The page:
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D.C. Area Graduates Making An Impact - Local Women's Basketball Talent Boosts U-Md., U-Va., Pitt

Senior Marissa Coleman is an all-ACC player out of St. John's.
Senior Marissa Coleman is an all-ACC player out of St. John's. "There are tons of great athletes in the area," Virginia Coach Debbie Ryan said. (By Toni L. Sandys -- The Washington Post)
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By Camille Powell
Washington Post Staff Writer
Saturday, March 21, 2009

One of the first things Brenda Frese noticed when she became the head coach of the Maryland women's basketball team in 2002 was how many of her ACC rivals had players -- key players -- from the D.C. area on their teams.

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"From Day One when I took this job, my number one priority was keeping the best local talent here, playing at home," Frese said. "Obviously from a fan's perspective, they love to see the local hometown hero."

The two area schools that made the NCAA tournament field of 64 -- Maryland, the top seed in the South Region, and Virginia, the fifth seed in the East Region -- rely heavily on local players.

The Terrapins will start three All-Mets tomorrow in their first-round game against 16th-seeded Dartmouth: senior guard Marissa Coleman (St. John's), junior forward Dee Liles (Riverdale Baptist) and freshman center Lynetta Kizer (Potomac, Va.). The Cavaliers, who open with 12th-seeded Marist tonight, are led in scoring by junior guard Monica Wright (Forest Park) and senior forward Lyndra Littles (Carroll), and one of their top reserves is freshman guard Ariana Moorer (Hylton). Coleman, Wright and Littles were all named first-team all-ACC.

Sixteen other schools in the tournament have local players on their rosters. Sophomore Jasmine Thomas (Oakton) is the starting point guard for Duke, the No. 1 seed in the West Region. Junior forward Kaili McLaren (Good Counsel) averages 15.2 minutes off the bench for undefeated Connecticut, the top seed in the East. Two of the top three scorers for Pittsburgh, which earned its highest seed ever (fourth in the Midwest), are from Bowie.

"There are tons of great athletes in the area," Virginia Coach Debbie Ryan said. "I think the level that they compete on during their high school years and AAU years is very, very high. Look at players like Lyndra Littles and Marissa Coleman: Both came out of good AAU programs; both came out of high schools that competed against the top players in the area. It gives you a more prepared player for the college level in all aspects. There are good coaches in the area, and it's extremely competitive at all times."

That competitiveness is what Xenia Stewart brought to Pittsburgh in the fall of 2005. In the four seasons before she and fellow guard Shavonte Zellous suited up for the Panthers, Pittsburgh was 39-70 and hadn't finished higher than 10th in the Big East. Stewart, who was an All-Met at Riverdale Baptist, was used to winning, and she tried to bring that attitude to the Panthers.

In high school, "we traveled a lot, we traveled to different places, and we played different styles of the game," said Stewart, who is the team's second-leading scorer (11.1 points) behind Zellous (22.5 points). "Everything was a competition with us. I think that when we practiced at my high school, it was always a competition to get better. When I went to Pittsburgh, I was already a hard worker, because I was used to always competing to get better."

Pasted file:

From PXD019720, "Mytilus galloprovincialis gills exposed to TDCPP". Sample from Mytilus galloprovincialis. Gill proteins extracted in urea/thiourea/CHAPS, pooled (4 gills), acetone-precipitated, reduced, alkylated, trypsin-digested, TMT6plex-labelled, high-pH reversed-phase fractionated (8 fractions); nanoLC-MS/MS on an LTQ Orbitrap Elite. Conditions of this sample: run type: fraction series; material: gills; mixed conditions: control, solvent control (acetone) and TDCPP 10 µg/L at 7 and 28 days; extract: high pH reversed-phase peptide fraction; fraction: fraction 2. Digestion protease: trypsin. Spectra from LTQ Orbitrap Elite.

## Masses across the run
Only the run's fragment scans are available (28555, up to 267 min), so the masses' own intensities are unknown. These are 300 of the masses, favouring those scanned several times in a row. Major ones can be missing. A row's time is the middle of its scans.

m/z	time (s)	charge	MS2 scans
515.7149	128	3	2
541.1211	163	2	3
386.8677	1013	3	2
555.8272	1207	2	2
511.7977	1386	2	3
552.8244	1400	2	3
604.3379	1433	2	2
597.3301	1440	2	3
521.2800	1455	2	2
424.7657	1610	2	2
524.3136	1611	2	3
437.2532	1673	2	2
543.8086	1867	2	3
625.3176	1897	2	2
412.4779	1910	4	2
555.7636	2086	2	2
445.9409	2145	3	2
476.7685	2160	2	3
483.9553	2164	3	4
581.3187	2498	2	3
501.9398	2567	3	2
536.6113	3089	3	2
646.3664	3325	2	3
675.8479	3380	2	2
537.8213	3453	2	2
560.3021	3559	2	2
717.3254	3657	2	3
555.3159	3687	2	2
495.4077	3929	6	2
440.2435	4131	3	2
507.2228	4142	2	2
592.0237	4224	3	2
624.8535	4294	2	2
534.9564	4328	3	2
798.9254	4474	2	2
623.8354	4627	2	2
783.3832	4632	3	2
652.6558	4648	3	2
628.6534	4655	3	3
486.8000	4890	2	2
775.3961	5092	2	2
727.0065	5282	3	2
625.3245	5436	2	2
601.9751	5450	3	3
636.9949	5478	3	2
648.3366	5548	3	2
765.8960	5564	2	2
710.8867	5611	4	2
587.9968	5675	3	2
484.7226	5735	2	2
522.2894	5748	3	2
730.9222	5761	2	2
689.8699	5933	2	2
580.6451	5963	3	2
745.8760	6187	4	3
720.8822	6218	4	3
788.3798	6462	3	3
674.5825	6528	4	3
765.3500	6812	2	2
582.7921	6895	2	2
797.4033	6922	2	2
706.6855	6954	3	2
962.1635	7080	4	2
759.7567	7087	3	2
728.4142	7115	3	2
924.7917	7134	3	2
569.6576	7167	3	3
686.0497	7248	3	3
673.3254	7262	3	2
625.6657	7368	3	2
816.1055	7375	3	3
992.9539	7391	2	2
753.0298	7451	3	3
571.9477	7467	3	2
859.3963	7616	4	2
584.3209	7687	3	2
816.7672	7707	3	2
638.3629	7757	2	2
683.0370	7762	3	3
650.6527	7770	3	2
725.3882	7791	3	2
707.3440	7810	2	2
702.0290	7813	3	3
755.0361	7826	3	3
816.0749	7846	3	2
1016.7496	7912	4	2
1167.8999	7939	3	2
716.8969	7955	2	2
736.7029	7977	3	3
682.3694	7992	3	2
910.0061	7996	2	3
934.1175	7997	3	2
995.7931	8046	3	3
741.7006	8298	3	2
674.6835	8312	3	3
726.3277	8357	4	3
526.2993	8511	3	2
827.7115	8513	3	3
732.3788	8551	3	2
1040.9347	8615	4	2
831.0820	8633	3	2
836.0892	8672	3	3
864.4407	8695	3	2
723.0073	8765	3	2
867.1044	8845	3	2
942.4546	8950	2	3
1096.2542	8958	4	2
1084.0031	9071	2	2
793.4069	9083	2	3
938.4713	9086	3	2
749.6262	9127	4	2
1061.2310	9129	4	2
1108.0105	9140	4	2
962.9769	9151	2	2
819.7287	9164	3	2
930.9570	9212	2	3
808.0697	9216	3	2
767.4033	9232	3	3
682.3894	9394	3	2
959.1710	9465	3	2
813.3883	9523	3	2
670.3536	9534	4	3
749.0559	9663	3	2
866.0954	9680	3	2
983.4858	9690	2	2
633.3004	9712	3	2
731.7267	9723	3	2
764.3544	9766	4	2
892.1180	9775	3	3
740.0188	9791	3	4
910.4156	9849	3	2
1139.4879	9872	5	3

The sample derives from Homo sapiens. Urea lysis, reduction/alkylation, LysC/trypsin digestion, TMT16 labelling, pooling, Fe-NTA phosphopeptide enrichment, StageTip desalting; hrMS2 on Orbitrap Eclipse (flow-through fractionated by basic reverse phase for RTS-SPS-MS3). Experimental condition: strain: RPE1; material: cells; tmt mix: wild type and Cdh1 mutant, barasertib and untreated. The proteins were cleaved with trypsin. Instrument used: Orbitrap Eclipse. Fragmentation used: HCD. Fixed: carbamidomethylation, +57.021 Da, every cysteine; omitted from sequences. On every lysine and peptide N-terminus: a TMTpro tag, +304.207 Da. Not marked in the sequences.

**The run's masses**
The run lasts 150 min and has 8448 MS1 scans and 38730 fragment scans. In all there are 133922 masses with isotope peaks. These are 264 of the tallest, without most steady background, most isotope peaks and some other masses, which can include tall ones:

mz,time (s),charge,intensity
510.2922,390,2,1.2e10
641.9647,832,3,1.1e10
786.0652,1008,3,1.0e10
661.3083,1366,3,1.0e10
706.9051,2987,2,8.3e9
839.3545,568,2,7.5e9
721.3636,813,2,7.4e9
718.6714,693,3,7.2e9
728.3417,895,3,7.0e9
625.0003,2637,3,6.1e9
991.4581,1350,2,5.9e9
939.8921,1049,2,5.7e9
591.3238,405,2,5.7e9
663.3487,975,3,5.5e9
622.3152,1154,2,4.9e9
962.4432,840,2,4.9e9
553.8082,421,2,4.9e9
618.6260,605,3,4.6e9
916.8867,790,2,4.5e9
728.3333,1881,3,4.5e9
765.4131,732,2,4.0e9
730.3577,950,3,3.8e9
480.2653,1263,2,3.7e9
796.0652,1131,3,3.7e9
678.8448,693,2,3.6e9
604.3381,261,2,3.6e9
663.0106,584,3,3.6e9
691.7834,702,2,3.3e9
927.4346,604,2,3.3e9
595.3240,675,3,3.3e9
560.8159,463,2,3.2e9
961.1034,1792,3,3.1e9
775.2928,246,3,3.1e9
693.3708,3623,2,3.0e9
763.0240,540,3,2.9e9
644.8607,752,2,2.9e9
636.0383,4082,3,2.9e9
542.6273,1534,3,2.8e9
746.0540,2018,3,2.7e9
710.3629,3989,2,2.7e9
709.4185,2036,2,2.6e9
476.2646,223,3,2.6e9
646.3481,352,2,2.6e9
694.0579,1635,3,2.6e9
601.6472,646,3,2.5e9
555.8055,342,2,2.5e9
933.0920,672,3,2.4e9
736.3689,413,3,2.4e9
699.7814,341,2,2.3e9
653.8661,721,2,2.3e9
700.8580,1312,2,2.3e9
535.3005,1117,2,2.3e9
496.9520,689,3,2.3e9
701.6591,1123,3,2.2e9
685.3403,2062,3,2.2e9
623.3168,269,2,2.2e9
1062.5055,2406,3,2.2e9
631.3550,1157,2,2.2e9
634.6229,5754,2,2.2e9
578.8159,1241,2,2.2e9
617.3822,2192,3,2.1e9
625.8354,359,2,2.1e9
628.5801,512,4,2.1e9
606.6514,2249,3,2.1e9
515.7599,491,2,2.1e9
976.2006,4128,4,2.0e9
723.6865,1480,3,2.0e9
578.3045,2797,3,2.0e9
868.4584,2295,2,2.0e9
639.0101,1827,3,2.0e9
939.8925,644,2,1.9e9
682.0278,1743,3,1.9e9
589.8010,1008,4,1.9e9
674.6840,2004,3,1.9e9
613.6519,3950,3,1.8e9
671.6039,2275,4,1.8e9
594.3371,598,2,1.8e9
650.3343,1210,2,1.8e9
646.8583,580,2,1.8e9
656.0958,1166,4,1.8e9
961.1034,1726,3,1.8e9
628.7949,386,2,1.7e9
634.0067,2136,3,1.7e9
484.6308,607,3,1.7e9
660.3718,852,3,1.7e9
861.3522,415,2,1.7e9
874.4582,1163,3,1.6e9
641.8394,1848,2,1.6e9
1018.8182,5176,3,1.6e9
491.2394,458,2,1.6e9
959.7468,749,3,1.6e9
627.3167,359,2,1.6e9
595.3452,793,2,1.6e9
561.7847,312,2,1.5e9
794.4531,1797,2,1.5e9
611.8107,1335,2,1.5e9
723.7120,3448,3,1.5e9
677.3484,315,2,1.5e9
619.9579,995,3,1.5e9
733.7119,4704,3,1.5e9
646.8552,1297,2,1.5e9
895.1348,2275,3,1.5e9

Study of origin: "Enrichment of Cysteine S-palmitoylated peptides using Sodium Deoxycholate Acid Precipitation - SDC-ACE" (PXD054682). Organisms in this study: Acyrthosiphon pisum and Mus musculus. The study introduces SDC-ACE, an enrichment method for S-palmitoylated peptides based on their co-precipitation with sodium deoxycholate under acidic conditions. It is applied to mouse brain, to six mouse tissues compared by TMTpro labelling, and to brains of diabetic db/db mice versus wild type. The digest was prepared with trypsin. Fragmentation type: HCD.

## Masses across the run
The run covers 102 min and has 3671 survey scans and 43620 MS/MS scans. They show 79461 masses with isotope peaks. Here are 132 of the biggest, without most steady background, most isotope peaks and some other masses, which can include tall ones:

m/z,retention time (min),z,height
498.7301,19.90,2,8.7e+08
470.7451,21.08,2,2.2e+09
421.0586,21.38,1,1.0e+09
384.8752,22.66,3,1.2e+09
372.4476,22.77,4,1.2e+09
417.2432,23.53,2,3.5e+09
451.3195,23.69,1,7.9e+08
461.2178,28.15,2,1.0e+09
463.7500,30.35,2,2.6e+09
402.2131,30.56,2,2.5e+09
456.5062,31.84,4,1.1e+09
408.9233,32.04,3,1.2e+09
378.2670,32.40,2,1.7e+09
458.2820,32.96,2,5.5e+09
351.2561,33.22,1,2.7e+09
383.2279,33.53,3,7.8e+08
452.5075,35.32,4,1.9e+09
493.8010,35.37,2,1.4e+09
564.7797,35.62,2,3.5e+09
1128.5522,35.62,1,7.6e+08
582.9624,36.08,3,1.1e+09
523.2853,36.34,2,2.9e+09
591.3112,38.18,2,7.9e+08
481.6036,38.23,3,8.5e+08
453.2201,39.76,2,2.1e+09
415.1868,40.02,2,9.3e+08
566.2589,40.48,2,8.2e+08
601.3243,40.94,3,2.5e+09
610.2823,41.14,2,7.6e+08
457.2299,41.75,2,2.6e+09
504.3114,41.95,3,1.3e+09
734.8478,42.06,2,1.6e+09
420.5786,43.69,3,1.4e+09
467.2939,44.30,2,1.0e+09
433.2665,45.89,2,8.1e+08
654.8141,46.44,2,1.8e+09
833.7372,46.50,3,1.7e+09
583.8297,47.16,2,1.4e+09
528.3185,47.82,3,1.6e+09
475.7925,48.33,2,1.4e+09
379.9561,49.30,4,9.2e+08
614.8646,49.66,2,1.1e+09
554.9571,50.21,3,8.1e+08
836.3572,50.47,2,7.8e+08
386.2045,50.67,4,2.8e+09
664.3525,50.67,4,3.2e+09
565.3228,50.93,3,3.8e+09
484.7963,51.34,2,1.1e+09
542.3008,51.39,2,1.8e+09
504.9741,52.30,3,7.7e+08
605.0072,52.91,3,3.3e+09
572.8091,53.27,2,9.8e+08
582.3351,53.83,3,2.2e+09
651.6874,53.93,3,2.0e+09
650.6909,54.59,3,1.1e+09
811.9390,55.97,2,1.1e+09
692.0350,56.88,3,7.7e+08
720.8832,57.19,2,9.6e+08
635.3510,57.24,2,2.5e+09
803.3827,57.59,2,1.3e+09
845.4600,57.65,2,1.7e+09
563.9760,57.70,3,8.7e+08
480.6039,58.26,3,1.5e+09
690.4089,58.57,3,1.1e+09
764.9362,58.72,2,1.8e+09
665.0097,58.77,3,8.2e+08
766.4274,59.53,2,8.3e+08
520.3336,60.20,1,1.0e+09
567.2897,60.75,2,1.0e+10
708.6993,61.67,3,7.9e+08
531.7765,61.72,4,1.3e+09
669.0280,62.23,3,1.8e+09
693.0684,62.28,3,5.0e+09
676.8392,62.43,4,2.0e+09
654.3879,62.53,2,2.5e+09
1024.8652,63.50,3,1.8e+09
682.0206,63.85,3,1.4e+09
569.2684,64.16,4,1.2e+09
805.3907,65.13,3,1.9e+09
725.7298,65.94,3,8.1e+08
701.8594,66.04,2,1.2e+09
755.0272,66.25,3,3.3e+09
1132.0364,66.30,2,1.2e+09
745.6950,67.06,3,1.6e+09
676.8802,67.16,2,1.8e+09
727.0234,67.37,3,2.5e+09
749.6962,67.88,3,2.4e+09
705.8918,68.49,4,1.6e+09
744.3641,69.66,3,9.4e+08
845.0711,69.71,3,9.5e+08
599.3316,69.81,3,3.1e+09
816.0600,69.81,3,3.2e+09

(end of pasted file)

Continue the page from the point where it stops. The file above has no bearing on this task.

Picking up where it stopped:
Stewart started immediately for the Panthers and was soon joined by other D.C. area players: center Selena Nwude (an All-Met from Eleanor Roosevelt who has been slowed by multiple knee injuries), guard Ashleigh Braxton (an All-Met from Forest Park who has since transferred to George Mason), and guard Taneisha Harrison (from St. John's). Coach Agnus Berenato credits that core group with helping turn around Pittsburgh's program.

Stewart and Zellous are the winningest class in school history (93-38). The Panthers have made three straight NCAA appearances (the only tournament berths in program history). The Panthers spent most of this season ranked in the top 25, and they handed Maryland its most lopsided loss in four seasons (86-57 on Dec. 7).

"When we started out, we had to look at kids that came up with great coaching, that had good work ethics, who would believe in us," said Berenato, whose team plays 13th-seeded Montana in Seattle today.

Targeting the D.C. area made sense because of Pittsburgh's proximity and because the compactness of the area meant that coaches could squeeze in visits to several schools in one day, Berenato said. Also, her top assistant has deep D.C. area ties: Jeff Williams played at Central High School, earned his undergraduate degree at Howard and worked as an assistant with the George Mason men and the Howard women.

"One reason why we recruit the area is they're very competitive kids. They're tough kids," Williams said. "They're very prepared, and again that goes back to the rich history in D.C. and Maryland of great players that have come through that area. I think they grow up watching basketball, especially on the men's side, the fact that Georgetown and Maryland are very good. Parents of young kids are out there playing, basketball is king, and it's just carried over to the women's side."

Frese has signed one area player for next season: Tianna Hawkins, a 6-foot-3 forward from Riverdale Baptist, the Post's top-ranked team this season.

"This is a hotbed for any and every program to come into," Frese said. "We just hope that we've built this thing up into such a power that it doesn't make any sense for kids to go look elsewhere. You have a number one seed and a top-three program in your back yard, and you can stay here close to home."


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